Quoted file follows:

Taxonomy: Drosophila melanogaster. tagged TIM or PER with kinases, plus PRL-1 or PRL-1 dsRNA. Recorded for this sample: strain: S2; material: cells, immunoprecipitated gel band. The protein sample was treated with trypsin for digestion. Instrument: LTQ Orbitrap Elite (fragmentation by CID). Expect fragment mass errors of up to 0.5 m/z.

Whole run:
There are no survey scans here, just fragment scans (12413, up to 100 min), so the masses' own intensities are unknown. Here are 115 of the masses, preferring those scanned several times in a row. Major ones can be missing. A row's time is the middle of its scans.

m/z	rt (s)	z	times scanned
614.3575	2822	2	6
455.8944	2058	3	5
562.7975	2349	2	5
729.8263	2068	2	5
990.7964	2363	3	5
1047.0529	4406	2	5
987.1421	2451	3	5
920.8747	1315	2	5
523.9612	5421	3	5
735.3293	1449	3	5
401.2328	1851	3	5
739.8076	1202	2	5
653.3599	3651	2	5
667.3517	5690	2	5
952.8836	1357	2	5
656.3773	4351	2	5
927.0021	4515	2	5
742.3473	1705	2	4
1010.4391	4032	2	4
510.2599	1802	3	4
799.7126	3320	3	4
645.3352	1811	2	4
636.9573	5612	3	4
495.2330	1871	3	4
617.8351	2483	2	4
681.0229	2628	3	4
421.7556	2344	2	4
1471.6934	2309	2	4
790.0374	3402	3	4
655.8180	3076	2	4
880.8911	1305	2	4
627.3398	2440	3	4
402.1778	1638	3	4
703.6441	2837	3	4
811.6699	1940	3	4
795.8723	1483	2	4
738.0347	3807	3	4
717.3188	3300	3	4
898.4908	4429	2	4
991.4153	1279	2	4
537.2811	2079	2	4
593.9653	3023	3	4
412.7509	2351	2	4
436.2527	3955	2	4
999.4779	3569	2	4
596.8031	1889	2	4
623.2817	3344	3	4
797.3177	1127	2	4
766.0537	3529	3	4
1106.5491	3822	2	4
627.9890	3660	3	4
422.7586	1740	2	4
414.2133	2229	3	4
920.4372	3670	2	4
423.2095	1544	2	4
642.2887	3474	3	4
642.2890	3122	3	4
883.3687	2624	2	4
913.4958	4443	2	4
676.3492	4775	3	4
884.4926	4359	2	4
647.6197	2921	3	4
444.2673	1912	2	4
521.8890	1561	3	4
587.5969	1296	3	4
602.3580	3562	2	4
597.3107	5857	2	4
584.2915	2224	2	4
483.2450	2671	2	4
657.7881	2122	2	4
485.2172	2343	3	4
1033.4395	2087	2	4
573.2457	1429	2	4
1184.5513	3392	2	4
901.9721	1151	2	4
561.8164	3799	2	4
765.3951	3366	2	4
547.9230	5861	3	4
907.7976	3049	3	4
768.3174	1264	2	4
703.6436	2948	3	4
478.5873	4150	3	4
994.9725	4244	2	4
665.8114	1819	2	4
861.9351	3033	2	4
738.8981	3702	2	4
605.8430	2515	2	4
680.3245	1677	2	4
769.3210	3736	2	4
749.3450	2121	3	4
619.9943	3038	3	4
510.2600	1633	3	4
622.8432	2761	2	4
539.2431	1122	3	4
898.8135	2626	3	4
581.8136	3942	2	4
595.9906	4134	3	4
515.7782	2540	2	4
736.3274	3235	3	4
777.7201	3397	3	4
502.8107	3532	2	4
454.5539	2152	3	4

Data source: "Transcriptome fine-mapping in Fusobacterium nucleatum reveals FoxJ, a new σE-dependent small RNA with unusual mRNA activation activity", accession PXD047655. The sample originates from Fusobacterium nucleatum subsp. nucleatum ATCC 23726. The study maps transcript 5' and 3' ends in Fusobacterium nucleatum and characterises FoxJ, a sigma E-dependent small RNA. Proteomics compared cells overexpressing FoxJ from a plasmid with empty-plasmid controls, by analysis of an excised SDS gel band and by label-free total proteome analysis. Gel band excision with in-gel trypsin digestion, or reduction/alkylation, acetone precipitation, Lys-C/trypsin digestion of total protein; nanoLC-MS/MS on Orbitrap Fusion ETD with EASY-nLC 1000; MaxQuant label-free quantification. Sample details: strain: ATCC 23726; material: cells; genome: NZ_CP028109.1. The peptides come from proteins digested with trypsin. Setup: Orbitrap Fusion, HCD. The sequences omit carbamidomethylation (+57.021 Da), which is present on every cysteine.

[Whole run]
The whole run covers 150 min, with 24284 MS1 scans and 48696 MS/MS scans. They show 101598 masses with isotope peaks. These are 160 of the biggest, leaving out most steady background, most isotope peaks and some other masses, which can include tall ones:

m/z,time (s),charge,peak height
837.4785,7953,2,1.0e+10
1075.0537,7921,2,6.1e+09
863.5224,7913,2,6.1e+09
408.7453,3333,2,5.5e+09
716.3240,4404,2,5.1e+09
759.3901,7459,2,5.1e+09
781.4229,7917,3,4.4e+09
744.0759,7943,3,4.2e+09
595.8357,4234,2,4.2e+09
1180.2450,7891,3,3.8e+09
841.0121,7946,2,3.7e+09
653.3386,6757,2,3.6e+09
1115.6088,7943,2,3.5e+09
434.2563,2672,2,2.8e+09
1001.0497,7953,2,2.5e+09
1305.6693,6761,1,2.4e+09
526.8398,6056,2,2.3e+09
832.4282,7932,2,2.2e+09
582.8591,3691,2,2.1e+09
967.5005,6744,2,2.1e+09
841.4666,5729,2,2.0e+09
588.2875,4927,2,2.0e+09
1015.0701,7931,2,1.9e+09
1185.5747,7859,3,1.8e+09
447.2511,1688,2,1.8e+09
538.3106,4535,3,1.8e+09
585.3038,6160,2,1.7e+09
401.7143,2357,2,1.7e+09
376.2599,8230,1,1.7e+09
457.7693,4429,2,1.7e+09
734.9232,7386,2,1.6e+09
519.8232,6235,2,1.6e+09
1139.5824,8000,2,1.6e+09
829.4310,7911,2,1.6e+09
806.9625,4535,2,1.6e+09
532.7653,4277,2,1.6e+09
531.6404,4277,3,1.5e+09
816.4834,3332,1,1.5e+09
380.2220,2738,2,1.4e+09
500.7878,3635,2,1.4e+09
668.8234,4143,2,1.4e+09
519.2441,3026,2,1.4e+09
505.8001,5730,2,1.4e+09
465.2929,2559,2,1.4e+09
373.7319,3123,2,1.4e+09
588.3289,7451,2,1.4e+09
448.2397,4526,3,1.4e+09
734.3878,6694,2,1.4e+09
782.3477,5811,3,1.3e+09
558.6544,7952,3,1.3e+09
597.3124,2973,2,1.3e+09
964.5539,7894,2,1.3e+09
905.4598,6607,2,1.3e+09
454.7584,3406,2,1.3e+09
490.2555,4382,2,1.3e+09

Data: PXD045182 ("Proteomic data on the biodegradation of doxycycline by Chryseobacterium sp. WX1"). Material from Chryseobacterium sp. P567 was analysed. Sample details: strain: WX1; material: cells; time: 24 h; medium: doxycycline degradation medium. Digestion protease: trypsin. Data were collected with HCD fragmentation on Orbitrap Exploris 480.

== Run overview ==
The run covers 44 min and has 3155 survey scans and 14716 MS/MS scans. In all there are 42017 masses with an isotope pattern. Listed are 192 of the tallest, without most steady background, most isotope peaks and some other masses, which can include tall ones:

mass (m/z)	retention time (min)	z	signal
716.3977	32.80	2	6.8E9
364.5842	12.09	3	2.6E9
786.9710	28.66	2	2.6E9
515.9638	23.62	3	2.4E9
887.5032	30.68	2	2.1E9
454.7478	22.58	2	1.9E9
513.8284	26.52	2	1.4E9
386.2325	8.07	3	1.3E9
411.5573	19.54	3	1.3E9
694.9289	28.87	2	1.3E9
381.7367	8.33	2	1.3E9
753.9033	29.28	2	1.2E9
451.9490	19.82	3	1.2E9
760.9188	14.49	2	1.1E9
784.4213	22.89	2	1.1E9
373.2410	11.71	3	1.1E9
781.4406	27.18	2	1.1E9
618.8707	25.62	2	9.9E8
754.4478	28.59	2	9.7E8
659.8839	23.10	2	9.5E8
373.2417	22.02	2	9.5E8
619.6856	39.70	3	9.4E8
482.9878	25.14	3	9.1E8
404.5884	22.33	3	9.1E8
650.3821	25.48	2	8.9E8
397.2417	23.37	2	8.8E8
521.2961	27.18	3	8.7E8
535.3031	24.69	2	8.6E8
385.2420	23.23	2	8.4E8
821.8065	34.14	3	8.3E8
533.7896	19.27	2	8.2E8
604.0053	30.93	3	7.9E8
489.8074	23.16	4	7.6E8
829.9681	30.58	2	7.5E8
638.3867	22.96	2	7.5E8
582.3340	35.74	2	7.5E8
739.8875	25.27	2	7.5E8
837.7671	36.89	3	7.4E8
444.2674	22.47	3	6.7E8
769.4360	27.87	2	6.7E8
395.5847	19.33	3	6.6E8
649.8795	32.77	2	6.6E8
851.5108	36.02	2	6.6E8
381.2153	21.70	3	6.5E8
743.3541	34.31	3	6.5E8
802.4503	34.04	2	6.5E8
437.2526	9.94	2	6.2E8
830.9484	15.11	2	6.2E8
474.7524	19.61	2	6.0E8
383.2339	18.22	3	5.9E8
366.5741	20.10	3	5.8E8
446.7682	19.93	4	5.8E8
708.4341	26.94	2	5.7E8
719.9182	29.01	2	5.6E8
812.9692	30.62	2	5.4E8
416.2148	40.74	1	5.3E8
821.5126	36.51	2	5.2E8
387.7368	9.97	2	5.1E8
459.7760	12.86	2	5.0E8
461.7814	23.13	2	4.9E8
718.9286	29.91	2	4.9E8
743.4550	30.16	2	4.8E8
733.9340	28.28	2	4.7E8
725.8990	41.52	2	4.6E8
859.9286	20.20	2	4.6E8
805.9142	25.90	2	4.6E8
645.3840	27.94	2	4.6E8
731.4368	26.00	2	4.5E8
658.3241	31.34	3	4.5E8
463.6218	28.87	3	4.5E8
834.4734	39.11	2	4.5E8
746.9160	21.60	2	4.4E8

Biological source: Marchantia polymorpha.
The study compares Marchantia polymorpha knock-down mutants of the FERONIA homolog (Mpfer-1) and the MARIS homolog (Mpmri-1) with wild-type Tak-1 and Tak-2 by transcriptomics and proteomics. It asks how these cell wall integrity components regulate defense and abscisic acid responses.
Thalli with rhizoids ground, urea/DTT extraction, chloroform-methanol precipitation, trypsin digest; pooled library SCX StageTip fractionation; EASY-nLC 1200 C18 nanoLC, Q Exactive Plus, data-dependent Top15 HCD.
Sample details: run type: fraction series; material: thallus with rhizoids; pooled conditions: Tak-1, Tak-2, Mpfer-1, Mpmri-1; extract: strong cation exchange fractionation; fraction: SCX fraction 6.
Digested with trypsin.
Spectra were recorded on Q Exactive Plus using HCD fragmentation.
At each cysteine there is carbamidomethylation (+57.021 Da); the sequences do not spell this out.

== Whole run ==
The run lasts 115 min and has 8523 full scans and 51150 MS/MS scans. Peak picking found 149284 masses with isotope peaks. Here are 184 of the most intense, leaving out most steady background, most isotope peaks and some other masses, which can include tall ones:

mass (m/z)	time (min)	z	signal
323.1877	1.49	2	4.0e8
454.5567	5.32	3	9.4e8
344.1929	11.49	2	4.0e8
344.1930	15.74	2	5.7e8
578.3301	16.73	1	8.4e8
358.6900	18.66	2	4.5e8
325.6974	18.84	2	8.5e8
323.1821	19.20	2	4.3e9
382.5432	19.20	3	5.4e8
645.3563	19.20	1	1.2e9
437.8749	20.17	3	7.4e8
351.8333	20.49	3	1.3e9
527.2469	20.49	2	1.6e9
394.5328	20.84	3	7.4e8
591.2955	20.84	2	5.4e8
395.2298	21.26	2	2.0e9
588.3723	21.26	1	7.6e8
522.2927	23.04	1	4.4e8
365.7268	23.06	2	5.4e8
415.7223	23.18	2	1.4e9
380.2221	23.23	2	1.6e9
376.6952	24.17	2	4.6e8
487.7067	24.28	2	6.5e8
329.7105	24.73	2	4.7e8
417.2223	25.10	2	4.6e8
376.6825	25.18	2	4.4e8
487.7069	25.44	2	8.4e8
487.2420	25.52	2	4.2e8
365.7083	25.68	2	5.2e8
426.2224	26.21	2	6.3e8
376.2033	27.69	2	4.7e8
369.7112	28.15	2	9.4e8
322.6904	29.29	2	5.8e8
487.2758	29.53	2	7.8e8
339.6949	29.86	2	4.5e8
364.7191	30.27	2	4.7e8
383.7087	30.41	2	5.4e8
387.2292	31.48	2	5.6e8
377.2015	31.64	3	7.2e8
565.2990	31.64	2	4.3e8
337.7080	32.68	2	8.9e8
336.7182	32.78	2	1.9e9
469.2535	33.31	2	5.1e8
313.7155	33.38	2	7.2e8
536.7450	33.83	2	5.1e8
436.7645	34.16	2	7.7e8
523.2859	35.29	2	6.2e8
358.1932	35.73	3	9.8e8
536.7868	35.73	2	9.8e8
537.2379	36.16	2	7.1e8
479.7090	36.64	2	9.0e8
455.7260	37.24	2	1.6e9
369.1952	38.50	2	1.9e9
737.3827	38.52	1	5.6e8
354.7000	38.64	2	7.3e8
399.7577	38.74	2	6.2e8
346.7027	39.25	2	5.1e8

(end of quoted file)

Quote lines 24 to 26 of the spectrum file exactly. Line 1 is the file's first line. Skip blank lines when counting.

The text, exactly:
510.2599	1802	3	4
799.7126	3320	3	4
645.3352	1811	2	4